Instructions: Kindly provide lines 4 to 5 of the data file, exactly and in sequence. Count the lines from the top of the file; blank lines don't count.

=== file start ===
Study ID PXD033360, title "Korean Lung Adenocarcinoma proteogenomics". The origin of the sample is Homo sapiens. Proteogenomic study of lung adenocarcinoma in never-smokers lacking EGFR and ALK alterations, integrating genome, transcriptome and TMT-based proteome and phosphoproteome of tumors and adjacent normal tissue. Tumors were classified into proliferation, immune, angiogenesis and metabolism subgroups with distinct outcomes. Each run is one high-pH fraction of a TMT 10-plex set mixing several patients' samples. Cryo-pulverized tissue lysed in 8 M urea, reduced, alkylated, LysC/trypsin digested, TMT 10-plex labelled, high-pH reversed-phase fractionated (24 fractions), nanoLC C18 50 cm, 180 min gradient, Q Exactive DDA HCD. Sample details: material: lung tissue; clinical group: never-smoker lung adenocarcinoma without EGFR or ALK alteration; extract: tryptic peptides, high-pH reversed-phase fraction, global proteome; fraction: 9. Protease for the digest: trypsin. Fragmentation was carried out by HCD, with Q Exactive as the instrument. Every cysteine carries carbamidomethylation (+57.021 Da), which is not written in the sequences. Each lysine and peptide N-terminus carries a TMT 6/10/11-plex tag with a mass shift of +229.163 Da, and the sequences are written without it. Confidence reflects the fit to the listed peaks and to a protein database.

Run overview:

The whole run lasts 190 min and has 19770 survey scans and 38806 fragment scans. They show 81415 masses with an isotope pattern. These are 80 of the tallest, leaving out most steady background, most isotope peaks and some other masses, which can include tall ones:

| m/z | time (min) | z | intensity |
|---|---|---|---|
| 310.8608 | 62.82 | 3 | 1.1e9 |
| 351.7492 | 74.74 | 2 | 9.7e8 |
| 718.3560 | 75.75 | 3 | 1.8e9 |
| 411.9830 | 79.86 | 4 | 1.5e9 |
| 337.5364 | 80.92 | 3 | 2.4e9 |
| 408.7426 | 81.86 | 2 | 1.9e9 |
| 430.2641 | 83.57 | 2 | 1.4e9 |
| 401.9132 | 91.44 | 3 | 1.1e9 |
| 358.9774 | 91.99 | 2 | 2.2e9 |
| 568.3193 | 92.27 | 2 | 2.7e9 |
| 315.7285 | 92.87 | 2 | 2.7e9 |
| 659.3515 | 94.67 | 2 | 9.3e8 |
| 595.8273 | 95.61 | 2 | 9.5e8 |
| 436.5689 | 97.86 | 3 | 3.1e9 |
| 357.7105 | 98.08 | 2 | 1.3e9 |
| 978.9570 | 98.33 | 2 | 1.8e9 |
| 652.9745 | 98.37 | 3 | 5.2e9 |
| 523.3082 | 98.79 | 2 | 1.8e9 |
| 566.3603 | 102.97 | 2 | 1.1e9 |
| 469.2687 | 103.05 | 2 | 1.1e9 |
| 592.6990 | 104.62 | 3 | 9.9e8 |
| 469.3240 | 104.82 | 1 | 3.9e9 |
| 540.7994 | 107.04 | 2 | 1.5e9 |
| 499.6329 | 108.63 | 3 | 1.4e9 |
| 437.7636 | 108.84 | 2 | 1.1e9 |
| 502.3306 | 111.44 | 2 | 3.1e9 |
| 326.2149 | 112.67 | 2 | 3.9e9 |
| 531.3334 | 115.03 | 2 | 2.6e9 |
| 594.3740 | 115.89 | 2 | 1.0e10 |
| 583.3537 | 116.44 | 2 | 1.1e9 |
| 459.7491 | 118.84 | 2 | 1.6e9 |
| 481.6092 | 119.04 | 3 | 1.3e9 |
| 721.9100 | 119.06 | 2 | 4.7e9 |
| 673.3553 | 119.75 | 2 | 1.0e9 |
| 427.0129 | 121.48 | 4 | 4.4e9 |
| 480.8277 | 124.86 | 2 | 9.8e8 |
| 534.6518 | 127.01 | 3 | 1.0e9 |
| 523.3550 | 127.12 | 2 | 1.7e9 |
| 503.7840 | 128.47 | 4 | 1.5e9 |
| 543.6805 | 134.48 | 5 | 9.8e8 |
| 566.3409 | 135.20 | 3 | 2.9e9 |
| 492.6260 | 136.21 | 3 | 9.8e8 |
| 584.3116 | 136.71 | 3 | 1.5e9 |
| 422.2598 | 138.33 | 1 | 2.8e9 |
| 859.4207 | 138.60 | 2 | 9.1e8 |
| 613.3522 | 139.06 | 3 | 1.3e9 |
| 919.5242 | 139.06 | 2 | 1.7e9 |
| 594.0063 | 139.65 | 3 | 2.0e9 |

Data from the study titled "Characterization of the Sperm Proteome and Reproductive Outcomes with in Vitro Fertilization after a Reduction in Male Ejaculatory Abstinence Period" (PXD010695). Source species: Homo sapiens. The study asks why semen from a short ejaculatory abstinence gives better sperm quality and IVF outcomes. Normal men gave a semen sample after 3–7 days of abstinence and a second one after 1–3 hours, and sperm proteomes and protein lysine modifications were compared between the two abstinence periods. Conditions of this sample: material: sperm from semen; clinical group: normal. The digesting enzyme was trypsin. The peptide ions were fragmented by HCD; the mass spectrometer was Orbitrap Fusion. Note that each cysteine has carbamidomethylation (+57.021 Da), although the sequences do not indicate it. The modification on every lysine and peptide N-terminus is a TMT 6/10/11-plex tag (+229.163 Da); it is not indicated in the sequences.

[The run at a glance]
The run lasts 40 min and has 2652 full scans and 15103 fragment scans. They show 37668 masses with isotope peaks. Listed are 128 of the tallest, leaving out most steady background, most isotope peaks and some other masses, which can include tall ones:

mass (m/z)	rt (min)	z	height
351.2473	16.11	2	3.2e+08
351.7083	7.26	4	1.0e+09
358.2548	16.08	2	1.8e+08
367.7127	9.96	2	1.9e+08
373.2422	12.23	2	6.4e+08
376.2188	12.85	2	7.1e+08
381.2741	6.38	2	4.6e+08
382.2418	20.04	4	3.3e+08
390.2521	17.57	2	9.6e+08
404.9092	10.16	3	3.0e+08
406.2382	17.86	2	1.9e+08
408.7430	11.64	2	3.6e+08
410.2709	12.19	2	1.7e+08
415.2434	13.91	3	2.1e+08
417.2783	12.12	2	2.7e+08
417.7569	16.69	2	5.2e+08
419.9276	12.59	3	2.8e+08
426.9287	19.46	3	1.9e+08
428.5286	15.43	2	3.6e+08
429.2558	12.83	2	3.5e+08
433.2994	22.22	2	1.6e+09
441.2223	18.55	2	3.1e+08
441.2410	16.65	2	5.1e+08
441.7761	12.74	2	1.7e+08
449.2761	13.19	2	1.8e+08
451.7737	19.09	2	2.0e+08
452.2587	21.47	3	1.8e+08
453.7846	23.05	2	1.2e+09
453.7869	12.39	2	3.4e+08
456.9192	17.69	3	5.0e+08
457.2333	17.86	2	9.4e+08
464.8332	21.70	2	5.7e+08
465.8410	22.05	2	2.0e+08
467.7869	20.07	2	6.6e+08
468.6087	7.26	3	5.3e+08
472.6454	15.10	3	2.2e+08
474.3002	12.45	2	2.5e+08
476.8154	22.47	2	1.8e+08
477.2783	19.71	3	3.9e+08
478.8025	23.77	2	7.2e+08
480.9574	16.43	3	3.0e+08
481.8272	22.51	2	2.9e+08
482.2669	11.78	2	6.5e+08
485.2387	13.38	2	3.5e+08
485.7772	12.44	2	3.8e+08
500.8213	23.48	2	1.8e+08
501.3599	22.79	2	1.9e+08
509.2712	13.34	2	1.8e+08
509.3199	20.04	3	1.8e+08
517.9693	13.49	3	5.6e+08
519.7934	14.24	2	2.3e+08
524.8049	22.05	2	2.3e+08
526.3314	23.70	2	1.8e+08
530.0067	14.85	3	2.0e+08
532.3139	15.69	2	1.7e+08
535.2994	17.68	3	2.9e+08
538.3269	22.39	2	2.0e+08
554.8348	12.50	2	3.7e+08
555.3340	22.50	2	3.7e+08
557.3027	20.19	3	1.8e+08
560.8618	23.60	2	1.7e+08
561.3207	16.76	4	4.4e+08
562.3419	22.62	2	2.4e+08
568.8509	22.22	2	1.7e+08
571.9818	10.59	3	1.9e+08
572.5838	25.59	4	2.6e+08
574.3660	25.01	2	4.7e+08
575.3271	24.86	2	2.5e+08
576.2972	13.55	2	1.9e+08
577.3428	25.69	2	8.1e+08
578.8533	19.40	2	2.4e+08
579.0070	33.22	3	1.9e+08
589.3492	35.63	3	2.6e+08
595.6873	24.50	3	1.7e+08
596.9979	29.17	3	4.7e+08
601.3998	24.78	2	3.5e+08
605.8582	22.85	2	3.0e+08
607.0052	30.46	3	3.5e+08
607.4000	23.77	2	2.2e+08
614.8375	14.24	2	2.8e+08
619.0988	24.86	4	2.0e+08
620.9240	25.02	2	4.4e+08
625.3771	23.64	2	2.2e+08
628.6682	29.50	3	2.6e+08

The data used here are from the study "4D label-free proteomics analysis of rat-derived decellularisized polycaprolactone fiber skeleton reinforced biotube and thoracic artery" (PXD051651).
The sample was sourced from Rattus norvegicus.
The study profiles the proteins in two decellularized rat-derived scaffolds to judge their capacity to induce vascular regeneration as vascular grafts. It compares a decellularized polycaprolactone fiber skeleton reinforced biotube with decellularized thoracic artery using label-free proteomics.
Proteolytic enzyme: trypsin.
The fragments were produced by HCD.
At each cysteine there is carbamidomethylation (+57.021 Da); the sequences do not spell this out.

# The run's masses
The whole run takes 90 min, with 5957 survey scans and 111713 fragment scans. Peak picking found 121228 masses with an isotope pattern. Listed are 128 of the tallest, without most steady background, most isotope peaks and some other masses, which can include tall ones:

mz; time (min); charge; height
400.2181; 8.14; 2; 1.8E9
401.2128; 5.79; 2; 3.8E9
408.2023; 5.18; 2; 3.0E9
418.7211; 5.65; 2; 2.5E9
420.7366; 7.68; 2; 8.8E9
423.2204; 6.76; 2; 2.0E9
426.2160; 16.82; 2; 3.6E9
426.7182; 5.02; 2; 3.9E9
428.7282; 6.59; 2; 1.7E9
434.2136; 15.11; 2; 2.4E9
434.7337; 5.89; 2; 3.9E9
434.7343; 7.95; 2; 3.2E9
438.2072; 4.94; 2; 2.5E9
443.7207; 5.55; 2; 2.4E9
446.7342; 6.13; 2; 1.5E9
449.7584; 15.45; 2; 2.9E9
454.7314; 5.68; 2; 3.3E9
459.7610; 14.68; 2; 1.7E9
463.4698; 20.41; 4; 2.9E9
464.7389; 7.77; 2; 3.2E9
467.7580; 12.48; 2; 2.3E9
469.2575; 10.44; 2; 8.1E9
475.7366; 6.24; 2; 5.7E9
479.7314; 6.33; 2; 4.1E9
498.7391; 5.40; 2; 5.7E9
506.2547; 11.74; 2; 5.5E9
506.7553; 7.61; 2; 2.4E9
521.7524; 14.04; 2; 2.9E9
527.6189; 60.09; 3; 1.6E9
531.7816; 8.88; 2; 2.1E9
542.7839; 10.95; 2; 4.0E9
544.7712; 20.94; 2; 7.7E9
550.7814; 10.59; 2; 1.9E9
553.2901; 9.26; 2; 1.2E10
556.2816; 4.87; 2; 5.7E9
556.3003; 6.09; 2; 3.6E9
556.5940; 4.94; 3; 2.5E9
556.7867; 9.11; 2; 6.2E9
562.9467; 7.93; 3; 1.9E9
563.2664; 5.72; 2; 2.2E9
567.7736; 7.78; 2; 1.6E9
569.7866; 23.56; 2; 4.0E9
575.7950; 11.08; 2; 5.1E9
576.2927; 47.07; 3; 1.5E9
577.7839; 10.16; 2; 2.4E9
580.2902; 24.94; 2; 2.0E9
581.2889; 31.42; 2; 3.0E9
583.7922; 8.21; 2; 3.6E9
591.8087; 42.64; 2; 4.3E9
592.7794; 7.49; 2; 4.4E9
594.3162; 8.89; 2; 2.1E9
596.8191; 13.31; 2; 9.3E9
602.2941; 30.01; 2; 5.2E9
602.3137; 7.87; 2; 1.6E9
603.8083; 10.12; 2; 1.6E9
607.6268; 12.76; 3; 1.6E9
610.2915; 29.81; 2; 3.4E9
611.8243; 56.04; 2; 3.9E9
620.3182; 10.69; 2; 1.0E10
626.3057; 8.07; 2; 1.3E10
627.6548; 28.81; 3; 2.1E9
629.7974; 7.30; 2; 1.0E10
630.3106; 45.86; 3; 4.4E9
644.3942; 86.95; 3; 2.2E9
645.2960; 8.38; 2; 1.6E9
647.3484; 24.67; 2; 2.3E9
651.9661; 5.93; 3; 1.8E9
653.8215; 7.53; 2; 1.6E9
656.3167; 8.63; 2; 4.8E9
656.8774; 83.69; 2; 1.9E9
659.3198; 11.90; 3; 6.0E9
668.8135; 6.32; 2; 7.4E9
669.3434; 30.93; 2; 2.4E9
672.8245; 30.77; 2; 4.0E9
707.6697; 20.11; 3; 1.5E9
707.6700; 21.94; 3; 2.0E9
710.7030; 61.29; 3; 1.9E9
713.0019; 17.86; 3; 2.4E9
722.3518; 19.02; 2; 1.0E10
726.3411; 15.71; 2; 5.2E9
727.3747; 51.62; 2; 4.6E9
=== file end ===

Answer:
| m/z | time (min) | z | intensity |
|---|---|---|---|